In 2014 we began working with Sue Ryder to develop a national policy campaign to get 24/7 support for people who are dying, their family and their carers.


  • We developed the ‘Dying Doesn’t Work 9-5’ campaign to gain traction around the issue and call for members of the public to support the motion to give everyone who is dying, and those who care for them, the 24-hour support and coordinated health care they need.
  • The campaign launched in October 2014 and has received 47,160 signatures so far for its petition.



In 2009, Forster helped launch the global Demand Dignity campaign to underline Amnesty International’s role in eradicating world poverty, articulating the connection between poverty and the abuse of human rights.


  • Forster worked with Amnesty to enable campaigners across the world to run the campaign in their own communities.
  • The campaign moved poverty from being an economic issue to a human rights issue.



In 2015, Derbyshire County Council set a challenge – to improve the health of people in Derbyshire.


  • Our response was to develop the Portion Size Wise campaign. The focus was to develop a campaign with a clear, easy call to action which cut through confusing and contradictory messages about nutrition that the public are bombarded with on a daily basis.
  • Using a blended digital approach, we reached over 300,000 people each month during our six month campaign.



In 2014, Forster worked with Sightsavers to create the charity’s first ever policy campaign aimed at raising the profile and impact of their work in the UK and internationally.


  • The campaign helped put people with disabilities at the top of the international development agenda, through commitments to party political manifestos for the 2015 election.
  • The campaign was so successful it helped secure DfID support and is now being used to recruit more campaigners and increase engagement with existing supporters.



In September 2012, we launched the Like a Duck to Water campaign for RSPCA to raise awareness of a potential threat to UK duck welfare standards and to put pressure to improve the policies of government, industry and retailers.


  • The first phase of the campaign was aimed at UK supermarkets, asking them to demand the duck meat they sell comes from farms that provide ducks with access to bathing water.
  • A public petition asking retailers to offer a Freedom Food duck option resulted in Gressingham, the main producer, agreeing to change their practice and Tesco, which controls 26% of the duck market, agreeing to stock Freedom Food duck products.



In 2009, we created an integrated behaviour change campaign for the National Trust, highlighting the benefits of growing your own food.


  • A mass consumer media push drove people online and to events, including building a virtual veg patch for kids, creating a national sowing squad of young gardeners, and working with flavour experts around the concept ‘taste the land.’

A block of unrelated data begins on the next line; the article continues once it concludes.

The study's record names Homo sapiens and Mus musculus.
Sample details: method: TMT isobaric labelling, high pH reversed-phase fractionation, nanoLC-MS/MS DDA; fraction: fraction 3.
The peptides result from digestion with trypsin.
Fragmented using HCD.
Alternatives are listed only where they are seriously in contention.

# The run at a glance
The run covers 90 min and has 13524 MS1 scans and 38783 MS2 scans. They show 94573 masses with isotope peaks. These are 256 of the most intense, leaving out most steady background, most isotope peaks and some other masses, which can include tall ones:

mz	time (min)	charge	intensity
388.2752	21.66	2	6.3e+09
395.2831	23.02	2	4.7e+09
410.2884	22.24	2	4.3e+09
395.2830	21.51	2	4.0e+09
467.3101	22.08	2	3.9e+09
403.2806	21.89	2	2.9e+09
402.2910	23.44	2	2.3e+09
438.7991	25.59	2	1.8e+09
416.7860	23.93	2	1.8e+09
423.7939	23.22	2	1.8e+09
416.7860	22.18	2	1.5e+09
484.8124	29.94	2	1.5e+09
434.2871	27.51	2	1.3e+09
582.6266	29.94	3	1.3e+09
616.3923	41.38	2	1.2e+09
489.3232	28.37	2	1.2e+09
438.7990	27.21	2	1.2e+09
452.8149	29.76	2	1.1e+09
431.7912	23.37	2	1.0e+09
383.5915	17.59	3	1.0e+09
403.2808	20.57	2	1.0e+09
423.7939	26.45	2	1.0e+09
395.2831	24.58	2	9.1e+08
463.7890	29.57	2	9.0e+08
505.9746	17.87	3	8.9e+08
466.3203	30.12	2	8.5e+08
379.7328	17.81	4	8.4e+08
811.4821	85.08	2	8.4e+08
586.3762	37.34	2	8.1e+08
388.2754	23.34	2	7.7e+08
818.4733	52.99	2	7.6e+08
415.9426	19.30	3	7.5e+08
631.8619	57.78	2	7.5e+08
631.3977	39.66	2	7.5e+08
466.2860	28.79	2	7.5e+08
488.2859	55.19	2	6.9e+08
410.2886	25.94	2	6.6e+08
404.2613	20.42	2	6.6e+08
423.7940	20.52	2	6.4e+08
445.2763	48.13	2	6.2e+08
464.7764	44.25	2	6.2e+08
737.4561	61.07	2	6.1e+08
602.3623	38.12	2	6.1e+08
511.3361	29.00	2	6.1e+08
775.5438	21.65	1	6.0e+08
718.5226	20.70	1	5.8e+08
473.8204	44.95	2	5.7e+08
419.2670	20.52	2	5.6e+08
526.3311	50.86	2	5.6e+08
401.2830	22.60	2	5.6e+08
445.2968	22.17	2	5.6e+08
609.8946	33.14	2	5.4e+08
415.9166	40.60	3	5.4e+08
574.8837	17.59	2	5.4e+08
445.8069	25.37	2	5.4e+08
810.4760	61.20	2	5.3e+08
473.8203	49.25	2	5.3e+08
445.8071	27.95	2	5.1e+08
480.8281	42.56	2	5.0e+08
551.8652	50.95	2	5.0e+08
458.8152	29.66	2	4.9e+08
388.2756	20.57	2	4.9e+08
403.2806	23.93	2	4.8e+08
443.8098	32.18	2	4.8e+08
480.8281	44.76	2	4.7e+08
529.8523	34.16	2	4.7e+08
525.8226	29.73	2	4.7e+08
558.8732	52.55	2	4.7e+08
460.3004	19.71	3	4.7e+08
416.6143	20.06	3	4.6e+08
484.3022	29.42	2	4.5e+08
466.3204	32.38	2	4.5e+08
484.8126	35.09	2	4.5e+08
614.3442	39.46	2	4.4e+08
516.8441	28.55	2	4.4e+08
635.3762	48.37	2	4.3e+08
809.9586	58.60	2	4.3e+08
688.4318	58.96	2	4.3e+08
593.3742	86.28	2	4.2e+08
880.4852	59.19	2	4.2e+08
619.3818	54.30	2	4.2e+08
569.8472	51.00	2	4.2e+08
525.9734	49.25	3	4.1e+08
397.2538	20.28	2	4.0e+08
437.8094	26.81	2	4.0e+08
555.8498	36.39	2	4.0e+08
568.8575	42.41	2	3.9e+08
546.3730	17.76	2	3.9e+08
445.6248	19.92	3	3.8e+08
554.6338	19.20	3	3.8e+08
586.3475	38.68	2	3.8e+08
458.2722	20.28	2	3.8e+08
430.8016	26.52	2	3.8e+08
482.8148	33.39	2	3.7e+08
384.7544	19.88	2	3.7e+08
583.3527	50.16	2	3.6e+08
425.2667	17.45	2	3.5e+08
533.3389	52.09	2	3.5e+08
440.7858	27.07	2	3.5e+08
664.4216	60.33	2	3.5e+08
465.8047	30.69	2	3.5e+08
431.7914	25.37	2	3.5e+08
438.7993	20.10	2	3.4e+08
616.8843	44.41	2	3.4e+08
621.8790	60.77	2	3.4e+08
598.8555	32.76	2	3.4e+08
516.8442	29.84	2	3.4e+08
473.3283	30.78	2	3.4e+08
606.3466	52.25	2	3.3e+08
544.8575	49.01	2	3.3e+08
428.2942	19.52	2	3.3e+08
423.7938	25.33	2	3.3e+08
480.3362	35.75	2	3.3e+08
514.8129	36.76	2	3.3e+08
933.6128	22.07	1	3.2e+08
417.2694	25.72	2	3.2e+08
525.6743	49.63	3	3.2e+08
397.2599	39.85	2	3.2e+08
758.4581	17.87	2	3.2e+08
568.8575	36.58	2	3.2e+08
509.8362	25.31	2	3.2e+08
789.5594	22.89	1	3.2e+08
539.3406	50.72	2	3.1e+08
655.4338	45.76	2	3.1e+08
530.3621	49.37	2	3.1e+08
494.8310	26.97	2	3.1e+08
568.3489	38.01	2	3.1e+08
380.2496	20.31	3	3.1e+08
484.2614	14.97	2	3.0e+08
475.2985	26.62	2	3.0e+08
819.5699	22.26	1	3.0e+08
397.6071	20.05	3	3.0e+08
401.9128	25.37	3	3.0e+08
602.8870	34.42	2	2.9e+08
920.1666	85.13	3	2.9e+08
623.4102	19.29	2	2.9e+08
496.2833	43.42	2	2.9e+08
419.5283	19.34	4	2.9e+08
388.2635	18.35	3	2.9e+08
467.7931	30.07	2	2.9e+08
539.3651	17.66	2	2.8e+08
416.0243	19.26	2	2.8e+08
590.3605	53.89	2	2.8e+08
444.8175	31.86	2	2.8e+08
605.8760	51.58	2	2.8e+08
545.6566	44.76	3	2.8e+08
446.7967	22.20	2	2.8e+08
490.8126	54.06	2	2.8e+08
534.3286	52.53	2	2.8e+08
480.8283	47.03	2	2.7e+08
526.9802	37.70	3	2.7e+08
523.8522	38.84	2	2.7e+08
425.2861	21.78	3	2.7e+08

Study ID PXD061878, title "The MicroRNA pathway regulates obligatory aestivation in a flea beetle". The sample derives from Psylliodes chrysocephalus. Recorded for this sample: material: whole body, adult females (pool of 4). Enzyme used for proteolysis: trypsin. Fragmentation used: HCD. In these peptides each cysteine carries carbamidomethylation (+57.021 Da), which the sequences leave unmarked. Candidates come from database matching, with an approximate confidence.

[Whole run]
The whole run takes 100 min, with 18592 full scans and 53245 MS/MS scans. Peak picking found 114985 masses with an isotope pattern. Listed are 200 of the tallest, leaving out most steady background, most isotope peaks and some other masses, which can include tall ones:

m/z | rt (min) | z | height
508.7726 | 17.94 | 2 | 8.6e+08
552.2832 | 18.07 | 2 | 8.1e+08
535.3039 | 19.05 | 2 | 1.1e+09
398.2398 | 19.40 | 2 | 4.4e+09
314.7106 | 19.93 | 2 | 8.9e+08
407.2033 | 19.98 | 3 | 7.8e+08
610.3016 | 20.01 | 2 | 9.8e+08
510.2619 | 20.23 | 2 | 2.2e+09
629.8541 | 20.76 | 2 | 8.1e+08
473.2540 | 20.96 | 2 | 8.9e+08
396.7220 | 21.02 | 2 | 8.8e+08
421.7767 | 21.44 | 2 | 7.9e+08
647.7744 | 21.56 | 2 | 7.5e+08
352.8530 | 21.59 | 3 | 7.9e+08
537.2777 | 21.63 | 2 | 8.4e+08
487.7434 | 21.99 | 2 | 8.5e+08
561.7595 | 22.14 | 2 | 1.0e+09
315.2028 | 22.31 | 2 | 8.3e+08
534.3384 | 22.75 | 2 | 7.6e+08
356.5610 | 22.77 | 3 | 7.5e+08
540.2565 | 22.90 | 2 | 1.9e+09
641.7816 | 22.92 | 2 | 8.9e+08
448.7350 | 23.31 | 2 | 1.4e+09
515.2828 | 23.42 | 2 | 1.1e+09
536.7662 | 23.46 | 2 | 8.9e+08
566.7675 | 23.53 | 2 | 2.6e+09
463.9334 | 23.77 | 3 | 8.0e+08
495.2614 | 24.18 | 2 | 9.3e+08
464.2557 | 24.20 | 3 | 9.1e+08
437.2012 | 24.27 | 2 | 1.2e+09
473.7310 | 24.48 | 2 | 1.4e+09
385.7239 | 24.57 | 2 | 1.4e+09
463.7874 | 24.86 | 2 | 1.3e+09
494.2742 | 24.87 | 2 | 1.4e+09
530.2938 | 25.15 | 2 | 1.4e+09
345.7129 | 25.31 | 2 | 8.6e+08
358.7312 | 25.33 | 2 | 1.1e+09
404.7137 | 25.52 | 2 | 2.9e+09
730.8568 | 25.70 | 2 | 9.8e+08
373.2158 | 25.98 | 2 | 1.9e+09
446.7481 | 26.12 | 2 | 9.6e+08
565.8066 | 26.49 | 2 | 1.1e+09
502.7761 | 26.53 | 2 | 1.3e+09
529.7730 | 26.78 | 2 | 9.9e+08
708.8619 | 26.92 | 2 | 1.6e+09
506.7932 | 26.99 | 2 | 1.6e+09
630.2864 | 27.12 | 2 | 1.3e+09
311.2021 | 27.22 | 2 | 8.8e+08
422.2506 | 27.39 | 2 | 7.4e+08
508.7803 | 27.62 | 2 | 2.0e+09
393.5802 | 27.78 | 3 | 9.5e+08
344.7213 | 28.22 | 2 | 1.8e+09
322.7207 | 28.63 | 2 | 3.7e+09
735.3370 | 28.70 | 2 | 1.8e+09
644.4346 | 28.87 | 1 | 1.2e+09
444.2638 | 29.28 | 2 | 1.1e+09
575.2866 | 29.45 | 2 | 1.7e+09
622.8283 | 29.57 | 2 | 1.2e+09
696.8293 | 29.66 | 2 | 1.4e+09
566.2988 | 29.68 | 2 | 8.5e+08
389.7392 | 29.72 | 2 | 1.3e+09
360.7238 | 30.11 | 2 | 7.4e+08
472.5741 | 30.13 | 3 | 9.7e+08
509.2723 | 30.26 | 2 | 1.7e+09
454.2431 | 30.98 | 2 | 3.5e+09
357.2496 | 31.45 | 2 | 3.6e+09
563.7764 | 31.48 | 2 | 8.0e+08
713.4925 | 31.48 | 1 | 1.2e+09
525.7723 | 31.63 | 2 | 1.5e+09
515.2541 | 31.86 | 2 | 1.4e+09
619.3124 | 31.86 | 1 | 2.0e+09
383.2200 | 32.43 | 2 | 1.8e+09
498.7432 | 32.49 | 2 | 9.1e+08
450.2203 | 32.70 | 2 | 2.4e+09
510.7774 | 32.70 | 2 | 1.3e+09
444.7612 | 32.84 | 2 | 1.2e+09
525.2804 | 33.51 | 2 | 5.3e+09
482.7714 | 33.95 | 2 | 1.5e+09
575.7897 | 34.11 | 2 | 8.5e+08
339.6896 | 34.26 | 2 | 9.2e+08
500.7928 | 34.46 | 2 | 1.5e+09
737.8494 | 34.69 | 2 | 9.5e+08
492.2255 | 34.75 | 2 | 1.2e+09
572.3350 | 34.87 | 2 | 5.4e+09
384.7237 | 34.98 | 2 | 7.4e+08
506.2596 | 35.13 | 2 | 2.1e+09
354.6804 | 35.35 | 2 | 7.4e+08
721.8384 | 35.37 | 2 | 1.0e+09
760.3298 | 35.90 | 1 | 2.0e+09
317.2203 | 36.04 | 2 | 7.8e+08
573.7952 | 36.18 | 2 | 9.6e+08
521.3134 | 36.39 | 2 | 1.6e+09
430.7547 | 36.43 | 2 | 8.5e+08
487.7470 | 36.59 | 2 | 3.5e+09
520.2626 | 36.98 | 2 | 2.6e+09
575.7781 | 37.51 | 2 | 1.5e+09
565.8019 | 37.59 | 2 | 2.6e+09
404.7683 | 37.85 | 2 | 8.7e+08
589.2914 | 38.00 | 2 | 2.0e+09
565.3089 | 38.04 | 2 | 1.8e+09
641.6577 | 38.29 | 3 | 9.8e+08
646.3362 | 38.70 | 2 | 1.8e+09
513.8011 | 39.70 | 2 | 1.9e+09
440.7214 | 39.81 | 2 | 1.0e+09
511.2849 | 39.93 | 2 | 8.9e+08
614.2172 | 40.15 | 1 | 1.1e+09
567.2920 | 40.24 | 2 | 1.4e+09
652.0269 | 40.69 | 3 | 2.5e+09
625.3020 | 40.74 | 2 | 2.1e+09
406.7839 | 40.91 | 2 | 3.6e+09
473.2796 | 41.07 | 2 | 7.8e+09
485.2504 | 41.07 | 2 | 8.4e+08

• 92% of people who engaged with the Food Glorious Food campaign, the first public behaviour change campaign for the National Trust, said they would try to grow their own food at home.



We worked with seven hospices across Hertfordshire to create their first ever collaborative, county-wide campaign. Working together as Hertfordshire Hospices, their campaign raised awareness of the quality and breadth of service hospices offer and positioned each hospice as an integral part of its community.


  • We did this by highlighting a range of surprising facts relating to the service to challenge stereotypes and build a sense of value.
  • The Facebook activity alone was viewed nearly 30,000 times and generated 1,237 posts, shares and likes in the first month.



In 2013 we were taken on by CHC Helicopters to help reduce the number of workplace injuries and keep them on track as global safety leaders.


  • We used our behaviour change approach to create Get Home Safely, a stand out campaign that used employees’ voices to deliver the safety messages.
  • In the first two years, workplace injuries were reduced by 7% and the campaign had the additional benefit of strengthening relationships between the company and its employees.



In 2013 we started working with National Citizen Service (NCS), a new government-backed initiative to create the most ambitious youth programme in a generation. Our role was to establish NCS as a brand of choice and a leading voice and advocate for young people, and to increase the number of 16 and 17 year olds taking part.


  • Our campaign Evolution of the Teenager, charted the teenage experience from WWI to the present day and created a 240% increase in web traffic to the NCS website.



We worked for Vodafone and their Foundations for over five years, bringing their social change programmes to life through broad-reaching PR activities.


  • Publication of Vodafone’s report on the Social Impact of Mobile Phones in Africa achieved front cover and lead story in The Economist, showcasing the power of responsible business to opinion-formers across the world.



We started working on mental health issues in 2001 when we created the Mind out for Mental health campaign for the Department of Health to tackle stigma and discrimination.


  • The campaign exemplified our approach to integrated communications and was delivered across a range of activities including brand development, media relations, events, celebrity endorsement, training, resource materials and advertising.
  • Key milestones were achieved over the next three years, raising the profile of the issue across national news media. We subsequently helped create the Time to Change campaign which continues to drive awareness and encourage support in this critical issue area.